Publisher: Graphia (Houghton Mifflin Harcourt)
Series: Bloody Jack #1
Life as a ship's boy aboard HMS Dolphin is a dream come true for Jacky Faber. Gone are the days of scavenging for food and fighting for survival on the streets of eighteenth-century London. Instead, Jacky is becoming a skilled and respected sailor as the crew pursues pirates on the high seas.There's only one problem: Jacky is a girl. And she will have to use every bit of her spirit, wit, and courage to keep the crew from discovering her secret. This could be the adventure of her life--if only she doesn't get caught. . . .
Summary from Goodreads.Ever since I saw Pirates of the Caribbean, I have been fascinated with pirates and seafaring folk in that time period. I also love the Piratica books (the first two, anyway) and from what I heard, Bloody Jack is similar. While Jacky Faber is actually a law-abiding sailor, not the pirate I had hoped for, this book definitely lived up to my expectations.
Mary "Jacky" Faber is a memorable protagonist, and the reader gets to see her grow up on board the HMS Dolphin. She's had a tough life, and somehow she hasn't let this taint her spirit in the slightest. Meyer captures her voice magnificently through his brilliant use of street talk. Unlike some readers, I can't imagine accents as I read, but I could clearly hear Jacky's and all of the other characters' ,as well. And what characters they were. My favorite is Liam, her sea dad, who's just such a kind, caring soul. Then there's her fellow ship boys, Willy, Davy, Tink, and Jaimy, who make up the colorful and adventurous Brotherhood. To be honest, though, I liked Jaimy, the love interest, less and less as the novel progressed. It will be interesting to see what kind of person he becomes in the sequel.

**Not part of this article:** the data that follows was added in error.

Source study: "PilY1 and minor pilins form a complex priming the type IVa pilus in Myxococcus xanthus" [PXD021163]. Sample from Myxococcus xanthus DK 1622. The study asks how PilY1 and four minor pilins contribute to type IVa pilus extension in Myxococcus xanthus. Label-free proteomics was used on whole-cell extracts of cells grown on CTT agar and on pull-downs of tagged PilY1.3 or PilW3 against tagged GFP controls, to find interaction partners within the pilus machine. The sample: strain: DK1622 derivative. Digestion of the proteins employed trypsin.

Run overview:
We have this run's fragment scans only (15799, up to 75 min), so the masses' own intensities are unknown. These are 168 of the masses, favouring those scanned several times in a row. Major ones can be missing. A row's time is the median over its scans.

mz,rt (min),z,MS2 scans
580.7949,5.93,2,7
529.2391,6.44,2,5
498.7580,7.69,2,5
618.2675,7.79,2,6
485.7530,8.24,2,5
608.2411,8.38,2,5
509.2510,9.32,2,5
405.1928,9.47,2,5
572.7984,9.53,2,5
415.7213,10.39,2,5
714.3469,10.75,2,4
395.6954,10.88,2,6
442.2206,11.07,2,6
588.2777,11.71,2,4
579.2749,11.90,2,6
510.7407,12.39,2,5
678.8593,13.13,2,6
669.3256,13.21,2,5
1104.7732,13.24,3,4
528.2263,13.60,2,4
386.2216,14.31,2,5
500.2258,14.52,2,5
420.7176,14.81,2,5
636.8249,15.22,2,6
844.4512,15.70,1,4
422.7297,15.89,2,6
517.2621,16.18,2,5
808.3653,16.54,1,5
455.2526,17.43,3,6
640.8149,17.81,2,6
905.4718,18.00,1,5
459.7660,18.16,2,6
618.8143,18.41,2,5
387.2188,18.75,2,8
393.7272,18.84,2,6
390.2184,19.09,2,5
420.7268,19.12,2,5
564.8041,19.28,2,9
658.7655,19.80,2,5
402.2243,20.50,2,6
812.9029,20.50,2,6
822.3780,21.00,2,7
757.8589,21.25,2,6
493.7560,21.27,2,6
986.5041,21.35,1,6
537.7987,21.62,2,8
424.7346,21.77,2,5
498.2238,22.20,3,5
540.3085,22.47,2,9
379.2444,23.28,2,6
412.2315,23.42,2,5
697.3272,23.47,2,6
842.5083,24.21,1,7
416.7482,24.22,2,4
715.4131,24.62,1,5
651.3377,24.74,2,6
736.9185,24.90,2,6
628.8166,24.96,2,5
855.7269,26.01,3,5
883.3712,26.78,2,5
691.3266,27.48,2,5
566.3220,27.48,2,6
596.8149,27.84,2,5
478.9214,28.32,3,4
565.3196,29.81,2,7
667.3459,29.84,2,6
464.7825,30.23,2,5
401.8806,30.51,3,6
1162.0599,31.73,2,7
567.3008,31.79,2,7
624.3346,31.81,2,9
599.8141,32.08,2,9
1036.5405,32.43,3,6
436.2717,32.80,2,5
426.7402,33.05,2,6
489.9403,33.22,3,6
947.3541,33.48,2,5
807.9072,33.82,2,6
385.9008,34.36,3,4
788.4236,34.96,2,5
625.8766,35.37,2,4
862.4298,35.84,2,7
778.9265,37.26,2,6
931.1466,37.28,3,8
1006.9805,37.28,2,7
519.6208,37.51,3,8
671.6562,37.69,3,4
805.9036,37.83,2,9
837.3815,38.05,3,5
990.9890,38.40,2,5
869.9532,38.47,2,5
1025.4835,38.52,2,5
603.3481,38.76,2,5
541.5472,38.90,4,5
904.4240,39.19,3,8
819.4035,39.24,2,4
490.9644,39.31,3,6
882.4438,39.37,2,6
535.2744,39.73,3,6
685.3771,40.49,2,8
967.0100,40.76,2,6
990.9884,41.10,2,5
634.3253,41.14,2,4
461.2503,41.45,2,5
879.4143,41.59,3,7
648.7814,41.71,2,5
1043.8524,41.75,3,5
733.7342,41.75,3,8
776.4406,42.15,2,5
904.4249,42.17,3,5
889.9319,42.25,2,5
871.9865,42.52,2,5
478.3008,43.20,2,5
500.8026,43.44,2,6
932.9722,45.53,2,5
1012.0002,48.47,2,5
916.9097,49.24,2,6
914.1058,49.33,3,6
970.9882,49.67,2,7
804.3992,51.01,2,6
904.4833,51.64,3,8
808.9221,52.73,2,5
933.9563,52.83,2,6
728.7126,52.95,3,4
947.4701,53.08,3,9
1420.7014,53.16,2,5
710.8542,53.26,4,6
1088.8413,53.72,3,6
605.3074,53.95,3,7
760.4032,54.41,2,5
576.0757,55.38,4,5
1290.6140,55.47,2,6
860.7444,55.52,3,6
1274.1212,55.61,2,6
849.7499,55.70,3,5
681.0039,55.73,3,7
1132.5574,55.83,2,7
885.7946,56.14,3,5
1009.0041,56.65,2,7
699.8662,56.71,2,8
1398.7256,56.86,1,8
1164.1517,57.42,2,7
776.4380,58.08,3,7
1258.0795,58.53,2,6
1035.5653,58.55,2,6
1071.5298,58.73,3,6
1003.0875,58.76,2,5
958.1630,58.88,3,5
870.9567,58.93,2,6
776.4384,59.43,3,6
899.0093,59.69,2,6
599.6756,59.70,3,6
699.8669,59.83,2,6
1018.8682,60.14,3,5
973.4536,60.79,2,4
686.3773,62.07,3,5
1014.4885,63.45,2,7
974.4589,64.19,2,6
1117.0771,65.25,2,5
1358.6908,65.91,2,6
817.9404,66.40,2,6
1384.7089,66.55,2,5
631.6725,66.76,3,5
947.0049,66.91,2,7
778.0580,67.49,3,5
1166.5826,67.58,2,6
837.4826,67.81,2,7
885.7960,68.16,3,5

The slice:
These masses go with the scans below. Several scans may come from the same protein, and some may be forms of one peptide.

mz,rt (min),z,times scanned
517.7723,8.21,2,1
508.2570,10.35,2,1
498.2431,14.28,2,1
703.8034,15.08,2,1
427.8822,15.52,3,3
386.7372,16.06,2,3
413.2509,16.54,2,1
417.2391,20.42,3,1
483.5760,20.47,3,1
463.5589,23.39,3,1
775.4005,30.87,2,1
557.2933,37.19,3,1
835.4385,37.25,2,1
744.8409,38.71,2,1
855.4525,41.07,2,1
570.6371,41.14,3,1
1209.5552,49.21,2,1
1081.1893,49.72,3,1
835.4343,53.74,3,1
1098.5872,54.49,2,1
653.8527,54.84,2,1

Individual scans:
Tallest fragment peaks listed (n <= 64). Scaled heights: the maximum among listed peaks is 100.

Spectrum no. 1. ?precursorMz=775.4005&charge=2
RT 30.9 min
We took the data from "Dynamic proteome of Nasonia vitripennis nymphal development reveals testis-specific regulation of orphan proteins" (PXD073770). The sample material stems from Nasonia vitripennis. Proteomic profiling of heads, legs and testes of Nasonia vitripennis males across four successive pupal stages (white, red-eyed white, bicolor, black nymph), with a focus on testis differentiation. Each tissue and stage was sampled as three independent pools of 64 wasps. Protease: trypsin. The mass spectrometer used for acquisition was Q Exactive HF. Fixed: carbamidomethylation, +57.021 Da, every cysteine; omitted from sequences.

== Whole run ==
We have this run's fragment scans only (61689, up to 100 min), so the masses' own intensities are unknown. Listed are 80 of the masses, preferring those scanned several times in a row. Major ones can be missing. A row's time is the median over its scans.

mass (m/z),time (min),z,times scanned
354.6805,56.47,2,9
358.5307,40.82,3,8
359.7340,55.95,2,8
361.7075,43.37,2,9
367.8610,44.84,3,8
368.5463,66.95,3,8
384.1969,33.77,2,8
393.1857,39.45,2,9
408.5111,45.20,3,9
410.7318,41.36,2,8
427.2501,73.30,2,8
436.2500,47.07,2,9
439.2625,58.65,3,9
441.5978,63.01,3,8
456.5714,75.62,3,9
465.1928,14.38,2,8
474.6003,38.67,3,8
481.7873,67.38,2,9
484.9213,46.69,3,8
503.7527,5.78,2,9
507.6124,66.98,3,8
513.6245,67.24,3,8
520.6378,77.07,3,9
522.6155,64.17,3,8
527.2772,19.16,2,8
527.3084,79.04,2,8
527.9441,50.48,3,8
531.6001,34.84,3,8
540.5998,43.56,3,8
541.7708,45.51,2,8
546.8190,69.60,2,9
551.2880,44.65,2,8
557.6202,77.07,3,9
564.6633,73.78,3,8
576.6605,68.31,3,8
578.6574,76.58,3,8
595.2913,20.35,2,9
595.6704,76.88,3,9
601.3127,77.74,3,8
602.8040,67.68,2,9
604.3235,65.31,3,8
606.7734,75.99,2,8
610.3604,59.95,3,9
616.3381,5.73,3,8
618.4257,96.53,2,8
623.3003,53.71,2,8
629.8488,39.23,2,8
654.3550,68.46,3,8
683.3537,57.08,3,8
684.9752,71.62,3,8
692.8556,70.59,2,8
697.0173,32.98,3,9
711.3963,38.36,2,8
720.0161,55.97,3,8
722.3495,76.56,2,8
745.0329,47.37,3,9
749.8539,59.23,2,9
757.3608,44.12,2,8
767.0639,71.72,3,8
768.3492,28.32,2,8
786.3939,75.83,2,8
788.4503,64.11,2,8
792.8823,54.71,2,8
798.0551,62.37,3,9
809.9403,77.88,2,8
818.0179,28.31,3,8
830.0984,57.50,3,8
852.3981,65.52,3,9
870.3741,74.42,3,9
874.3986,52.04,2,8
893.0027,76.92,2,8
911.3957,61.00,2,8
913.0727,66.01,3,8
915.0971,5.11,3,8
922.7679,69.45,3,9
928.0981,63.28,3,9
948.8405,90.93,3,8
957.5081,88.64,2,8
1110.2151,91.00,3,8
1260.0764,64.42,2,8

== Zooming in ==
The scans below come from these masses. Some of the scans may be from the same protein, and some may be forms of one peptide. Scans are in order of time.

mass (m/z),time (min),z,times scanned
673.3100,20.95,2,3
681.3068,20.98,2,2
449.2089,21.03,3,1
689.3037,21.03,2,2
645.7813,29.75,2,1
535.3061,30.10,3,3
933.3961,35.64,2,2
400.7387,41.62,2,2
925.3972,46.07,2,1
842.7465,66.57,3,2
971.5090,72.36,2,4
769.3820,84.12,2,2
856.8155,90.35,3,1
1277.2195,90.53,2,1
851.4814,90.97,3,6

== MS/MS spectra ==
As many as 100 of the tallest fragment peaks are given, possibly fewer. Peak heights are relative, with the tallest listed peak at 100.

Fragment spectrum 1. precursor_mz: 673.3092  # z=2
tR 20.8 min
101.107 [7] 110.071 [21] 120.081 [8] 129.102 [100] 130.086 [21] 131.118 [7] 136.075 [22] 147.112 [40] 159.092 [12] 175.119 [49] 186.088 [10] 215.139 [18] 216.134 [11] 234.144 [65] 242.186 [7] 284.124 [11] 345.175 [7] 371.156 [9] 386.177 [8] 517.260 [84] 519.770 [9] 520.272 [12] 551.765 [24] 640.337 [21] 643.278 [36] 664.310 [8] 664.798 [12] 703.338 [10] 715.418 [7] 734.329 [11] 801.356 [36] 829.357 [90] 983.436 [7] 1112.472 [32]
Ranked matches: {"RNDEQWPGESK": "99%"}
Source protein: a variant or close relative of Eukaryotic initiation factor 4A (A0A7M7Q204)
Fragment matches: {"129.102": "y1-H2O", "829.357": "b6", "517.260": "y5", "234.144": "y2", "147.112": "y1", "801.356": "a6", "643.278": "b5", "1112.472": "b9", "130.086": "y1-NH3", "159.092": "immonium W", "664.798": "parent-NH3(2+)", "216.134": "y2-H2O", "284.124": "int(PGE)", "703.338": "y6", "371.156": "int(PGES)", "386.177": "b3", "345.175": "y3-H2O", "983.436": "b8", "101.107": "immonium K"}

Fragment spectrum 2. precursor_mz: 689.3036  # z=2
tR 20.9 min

The plot of Bloody Jack focuses on Jacky's growth, which I wish I had seen a bit more of emotionally. I saw a hint of what I was hoping for towards the end, but overall, it seems that Jacky stays pretty stagnant. She discovers things about herself, to some degree, and there are some small changes, but for the majority of the book, Jacky's thoughts and personality are very much the same.
Life on the HMS Dolphin is incredible, though. I'm biased because I love this sort of thing, but I think anyone can enjoy Bloody Jack. The daily jobs and the Deception (what Jacky calls her pretense of being a boy) and her dealings with some of the nastier sailors on the ship (Sloat will make your stomach turn) is fascinating. I especially appreciated how Meyer subtly incorporated themes through Tilden's daily lessons on the ship. Then there are the action scenes, which completely capture the gore and horror of battle. Every time things seem to be going all right for Jacky, something happens that stirs everything up again. It will definitely keep you on your toes.
Bloody Jack is a historical fiction novel, and a very accurate one at that. One dangerous flaw of some historical fiction is that the characters are too modern for their setting, but Meyer avoids this. All of the prejudices and stigmas of the period exist (and unfortunately, they're very reminiscent of the prejudices and stigmas of today) and Jacky is not always above them. However, they are all addressed in a way that is natural to the story and doesn't come off as preachy.
All in all, Bloody Jack is an awesome book. It's no wonder that so many people like this series!
*4 stars*You'll Like This If You Liked: Piratica by Tanith Lee, Nobody's Princess by Esther Friesner
What are some of your favorite pirate reads?